But as soon as they brought the bread basket, what we thought of as reality began to twist and bend. There was “sea bread” in which black squid ink ranged across the slice like the negative of a photo of the Milky Way. The bread also contained shrimp and seaweed. I think the shrimp may have been dried and ground to a powder. The bread had the heartiness of wheat and a briny flavor that reminds you of the scent of the ocean when you walk in the froth of waves in the cool of a summer sunrise. I ate it in fascination tinged with disbelief.

New England Rum

Type of Post: 
What's in my Glass?
New England
Best of Show: 
Medford Rum from GrandTen Distilling
14 New England Rums compared with some island rums

New England has a long relationship with rum, dating back to colonial times. Rum was invented in the Caribbean in the 17th century, and in the years just before the Revolution, over a hundred and fifty distilleries were making rum throughout New England, mostly wherever molasses was imported. In those days, American colonists drank more than 5 gallons of rum per capita annually.

The pot still and column stills at Privateer Distillery, Ipswich

Today I count 23 distilleries actively making rum in New England, with a handful of them that have not yet aged enough product to release an amber rum.

This article is an exploration of what is known about colonial rum and rum made today to see if we can identify the characteristics of a New England Rum. I'll start with a brief discussion of the steps in producing a rum, and then I will highlight four areas where New England's climate and economy would contribute to making a distinctive style that can be called New England Rum.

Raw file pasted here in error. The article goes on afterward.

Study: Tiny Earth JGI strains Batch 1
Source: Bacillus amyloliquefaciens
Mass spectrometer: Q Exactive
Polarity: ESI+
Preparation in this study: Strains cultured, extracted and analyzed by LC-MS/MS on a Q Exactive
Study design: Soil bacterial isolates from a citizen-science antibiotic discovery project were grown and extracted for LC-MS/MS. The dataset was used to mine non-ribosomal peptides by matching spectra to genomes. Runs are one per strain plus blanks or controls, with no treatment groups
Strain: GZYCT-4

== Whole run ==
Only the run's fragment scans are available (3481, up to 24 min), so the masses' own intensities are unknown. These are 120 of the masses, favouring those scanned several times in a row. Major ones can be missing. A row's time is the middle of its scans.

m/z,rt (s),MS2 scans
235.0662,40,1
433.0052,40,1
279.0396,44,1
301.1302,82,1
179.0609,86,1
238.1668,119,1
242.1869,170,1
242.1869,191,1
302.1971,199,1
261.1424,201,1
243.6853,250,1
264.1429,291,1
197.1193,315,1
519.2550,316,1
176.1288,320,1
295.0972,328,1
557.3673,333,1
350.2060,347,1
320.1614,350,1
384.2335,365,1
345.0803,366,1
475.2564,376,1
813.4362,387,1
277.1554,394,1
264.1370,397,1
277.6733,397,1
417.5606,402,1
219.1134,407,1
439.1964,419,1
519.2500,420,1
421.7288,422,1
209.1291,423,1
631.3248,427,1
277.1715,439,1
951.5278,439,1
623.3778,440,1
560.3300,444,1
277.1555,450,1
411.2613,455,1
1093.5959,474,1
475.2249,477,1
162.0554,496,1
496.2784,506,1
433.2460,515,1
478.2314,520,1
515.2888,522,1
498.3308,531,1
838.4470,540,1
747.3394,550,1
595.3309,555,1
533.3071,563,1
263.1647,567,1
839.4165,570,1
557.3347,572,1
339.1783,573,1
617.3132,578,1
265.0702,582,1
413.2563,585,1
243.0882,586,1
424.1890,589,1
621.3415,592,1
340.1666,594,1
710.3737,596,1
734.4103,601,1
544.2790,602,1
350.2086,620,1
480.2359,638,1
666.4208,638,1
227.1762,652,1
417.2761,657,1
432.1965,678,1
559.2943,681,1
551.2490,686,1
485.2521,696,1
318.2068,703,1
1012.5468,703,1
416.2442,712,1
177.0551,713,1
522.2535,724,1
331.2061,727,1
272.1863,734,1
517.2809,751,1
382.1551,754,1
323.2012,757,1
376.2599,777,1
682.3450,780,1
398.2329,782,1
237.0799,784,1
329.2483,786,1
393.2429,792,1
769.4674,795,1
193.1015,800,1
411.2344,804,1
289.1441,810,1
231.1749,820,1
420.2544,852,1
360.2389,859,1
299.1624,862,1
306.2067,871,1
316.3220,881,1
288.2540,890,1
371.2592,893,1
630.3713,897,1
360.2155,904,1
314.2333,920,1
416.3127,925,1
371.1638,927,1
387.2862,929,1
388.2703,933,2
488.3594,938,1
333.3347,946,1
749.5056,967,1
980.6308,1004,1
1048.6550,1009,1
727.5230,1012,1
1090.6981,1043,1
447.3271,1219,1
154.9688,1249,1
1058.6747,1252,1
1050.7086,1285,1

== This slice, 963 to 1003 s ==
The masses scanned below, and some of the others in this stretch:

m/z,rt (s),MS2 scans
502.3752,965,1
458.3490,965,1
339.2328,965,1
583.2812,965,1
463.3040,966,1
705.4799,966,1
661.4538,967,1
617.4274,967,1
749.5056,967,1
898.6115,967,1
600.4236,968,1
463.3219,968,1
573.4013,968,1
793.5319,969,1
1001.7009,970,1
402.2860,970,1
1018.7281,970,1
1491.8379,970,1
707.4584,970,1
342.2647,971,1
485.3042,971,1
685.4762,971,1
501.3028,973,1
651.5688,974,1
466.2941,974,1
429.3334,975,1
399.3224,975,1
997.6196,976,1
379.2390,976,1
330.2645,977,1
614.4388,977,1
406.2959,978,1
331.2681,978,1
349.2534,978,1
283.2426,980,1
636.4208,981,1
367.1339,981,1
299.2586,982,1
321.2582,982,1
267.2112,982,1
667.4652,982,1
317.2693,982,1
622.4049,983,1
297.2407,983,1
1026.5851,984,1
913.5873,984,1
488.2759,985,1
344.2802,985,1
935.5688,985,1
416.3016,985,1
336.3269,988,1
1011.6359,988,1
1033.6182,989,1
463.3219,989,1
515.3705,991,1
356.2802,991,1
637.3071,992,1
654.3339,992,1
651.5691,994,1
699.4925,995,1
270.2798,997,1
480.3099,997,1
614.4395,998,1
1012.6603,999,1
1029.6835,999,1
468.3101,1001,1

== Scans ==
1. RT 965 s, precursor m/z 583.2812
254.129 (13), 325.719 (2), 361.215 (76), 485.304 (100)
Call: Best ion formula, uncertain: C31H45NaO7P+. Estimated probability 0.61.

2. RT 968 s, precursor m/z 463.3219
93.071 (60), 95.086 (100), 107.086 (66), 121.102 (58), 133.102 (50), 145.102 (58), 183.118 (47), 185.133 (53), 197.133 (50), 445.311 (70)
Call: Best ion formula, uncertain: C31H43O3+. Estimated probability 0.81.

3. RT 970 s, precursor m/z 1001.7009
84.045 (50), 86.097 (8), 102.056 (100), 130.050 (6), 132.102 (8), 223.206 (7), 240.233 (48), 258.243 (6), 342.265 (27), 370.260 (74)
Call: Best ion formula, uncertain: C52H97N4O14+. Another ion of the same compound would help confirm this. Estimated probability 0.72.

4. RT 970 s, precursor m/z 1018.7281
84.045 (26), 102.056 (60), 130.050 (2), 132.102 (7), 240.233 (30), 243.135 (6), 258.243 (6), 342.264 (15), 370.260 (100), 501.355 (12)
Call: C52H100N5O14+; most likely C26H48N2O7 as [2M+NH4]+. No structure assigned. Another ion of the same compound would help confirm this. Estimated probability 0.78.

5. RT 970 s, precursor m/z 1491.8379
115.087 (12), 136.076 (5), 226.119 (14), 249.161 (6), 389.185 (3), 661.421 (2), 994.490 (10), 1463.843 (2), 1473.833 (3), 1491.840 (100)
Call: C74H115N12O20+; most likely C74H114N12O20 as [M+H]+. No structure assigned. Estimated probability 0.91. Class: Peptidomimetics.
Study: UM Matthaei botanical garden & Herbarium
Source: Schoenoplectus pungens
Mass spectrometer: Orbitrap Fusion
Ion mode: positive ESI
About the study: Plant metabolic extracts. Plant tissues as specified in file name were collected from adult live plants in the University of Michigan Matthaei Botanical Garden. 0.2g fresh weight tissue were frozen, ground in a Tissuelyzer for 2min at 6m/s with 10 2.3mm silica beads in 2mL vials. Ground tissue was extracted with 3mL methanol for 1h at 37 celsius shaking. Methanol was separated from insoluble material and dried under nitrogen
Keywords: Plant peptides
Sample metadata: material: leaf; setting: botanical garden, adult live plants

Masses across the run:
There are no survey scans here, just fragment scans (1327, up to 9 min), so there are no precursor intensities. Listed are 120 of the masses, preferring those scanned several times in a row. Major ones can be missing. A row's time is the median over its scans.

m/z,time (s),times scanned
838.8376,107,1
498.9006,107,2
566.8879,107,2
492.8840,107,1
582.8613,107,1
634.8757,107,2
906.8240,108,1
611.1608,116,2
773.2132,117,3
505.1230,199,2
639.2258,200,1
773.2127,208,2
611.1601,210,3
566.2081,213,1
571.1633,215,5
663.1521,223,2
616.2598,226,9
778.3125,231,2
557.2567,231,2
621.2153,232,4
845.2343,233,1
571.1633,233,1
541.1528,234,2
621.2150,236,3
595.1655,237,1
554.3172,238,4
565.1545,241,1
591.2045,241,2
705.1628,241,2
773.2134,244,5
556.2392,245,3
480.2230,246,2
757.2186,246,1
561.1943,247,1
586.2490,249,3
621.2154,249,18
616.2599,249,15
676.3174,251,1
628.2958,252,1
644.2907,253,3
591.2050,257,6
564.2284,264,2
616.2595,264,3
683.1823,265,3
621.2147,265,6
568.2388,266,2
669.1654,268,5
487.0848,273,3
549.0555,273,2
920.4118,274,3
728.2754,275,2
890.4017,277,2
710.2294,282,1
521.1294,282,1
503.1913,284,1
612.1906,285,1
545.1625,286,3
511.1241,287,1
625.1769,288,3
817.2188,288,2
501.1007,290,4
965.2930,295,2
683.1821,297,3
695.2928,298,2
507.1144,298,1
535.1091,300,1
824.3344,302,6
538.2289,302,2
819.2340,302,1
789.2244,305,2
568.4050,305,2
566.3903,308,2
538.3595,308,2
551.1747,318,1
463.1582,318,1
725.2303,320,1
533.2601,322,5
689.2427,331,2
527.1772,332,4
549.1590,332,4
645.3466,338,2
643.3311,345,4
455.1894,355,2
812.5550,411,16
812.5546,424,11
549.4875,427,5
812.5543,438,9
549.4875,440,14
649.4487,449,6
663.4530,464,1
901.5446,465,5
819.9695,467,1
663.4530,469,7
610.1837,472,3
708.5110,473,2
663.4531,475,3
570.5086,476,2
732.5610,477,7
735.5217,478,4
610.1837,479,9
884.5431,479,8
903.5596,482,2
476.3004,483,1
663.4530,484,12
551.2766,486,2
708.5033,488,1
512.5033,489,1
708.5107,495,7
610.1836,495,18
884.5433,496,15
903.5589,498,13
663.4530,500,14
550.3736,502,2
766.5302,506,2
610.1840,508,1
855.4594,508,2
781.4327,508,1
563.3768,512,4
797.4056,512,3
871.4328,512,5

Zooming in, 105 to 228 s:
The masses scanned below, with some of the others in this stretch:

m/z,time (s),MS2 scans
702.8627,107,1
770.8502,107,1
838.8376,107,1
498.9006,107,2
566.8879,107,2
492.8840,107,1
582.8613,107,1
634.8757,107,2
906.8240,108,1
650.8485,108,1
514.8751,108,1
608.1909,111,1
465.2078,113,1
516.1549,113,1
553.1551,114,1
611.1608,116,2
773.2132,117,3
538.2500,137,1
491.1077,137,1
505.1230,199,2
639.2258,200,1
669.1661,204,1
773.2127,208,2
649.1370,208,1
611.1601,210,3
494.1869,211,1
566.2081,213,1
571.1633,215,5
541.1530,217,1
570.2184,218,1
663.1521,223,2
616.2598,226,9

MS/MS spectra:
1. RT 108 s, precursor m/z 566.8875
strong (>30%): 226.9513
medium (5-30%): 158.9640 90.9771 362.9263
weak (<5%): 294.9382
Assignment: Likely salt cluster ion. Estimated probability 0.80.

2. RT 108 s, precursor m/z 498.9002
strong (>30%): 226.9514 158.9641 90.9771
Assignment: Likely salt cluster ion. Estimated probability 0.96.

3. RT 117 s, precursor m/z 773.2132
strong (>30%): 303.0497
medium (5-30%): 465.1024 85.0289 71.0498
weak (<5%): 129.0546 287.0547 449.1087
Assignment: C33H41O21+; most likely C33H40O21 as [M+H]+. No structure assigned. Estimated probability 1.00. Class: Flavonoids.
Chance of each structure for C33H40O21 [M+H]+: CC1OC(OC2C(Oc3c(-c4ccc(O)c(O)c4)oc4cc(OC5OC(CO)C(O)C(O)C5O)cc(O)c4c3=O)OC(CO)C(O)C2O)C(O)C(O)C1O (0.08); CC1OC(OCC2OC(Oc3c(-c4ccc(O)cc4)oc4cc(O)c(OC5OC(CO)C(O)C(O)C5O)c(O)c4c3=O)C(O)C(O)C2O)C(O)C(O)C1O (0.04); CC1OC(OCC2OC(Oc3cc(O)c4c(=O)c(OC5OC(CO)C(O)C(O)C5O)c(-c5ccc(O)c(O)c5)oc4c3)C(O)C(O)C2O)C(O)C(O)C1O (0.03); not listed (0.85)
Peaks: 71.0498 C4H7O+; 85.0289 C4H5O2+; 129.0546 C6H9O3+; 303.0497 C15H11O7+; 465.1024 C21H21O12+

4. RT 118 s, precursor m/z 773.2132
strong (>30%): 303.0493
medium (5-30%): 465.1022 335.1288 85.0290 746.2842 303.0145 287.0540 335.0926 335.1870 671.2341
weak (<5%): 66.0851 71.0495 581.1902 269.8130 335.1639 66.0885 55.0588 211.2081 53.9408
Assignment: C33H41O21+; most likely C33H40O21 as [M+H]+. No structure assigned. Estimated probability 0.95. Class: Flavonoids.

Finnan Haddie

Finnan HaddieOne of our favorite breakfast or lunch dishes on a cold rainy day is this old Scottish favorite made from smoked haddock in a white sauce, with the white sauce made from milk in which the fish was cooked.

Finnan haddie is smoked haddock. You can sometimes find it frozen at your fishmonger. That's OK - Finnan haddie is said to have been invented by a penurious Scot who wanted to salvage a load of haddock damaged by smoke in a warehouse fire. Rather than let it be discarded, he claimed it was the Irish ("Fennian" or "Finnan") style and sold it for food. So this recipe was never developed to use the purest, freshest, local ingredients - it came from a salvage operation!

Finnan Haddie can be a tricky dish. In general, people that like it like it the way they like it (follow that?) and any deviation is simply wrong. For example, one of our favorite restaurants used to make it one way, and Lorna loved it. Then the new chef changed the recipe and she won't eat it any more. It wasn't a big change - he didn't add pickles or substitute mussels for haddock - he just makes it thinner.

So this recipe is for a thicker version. It's easy to thin it by adding cream, but it's a little more work to thicken it up again.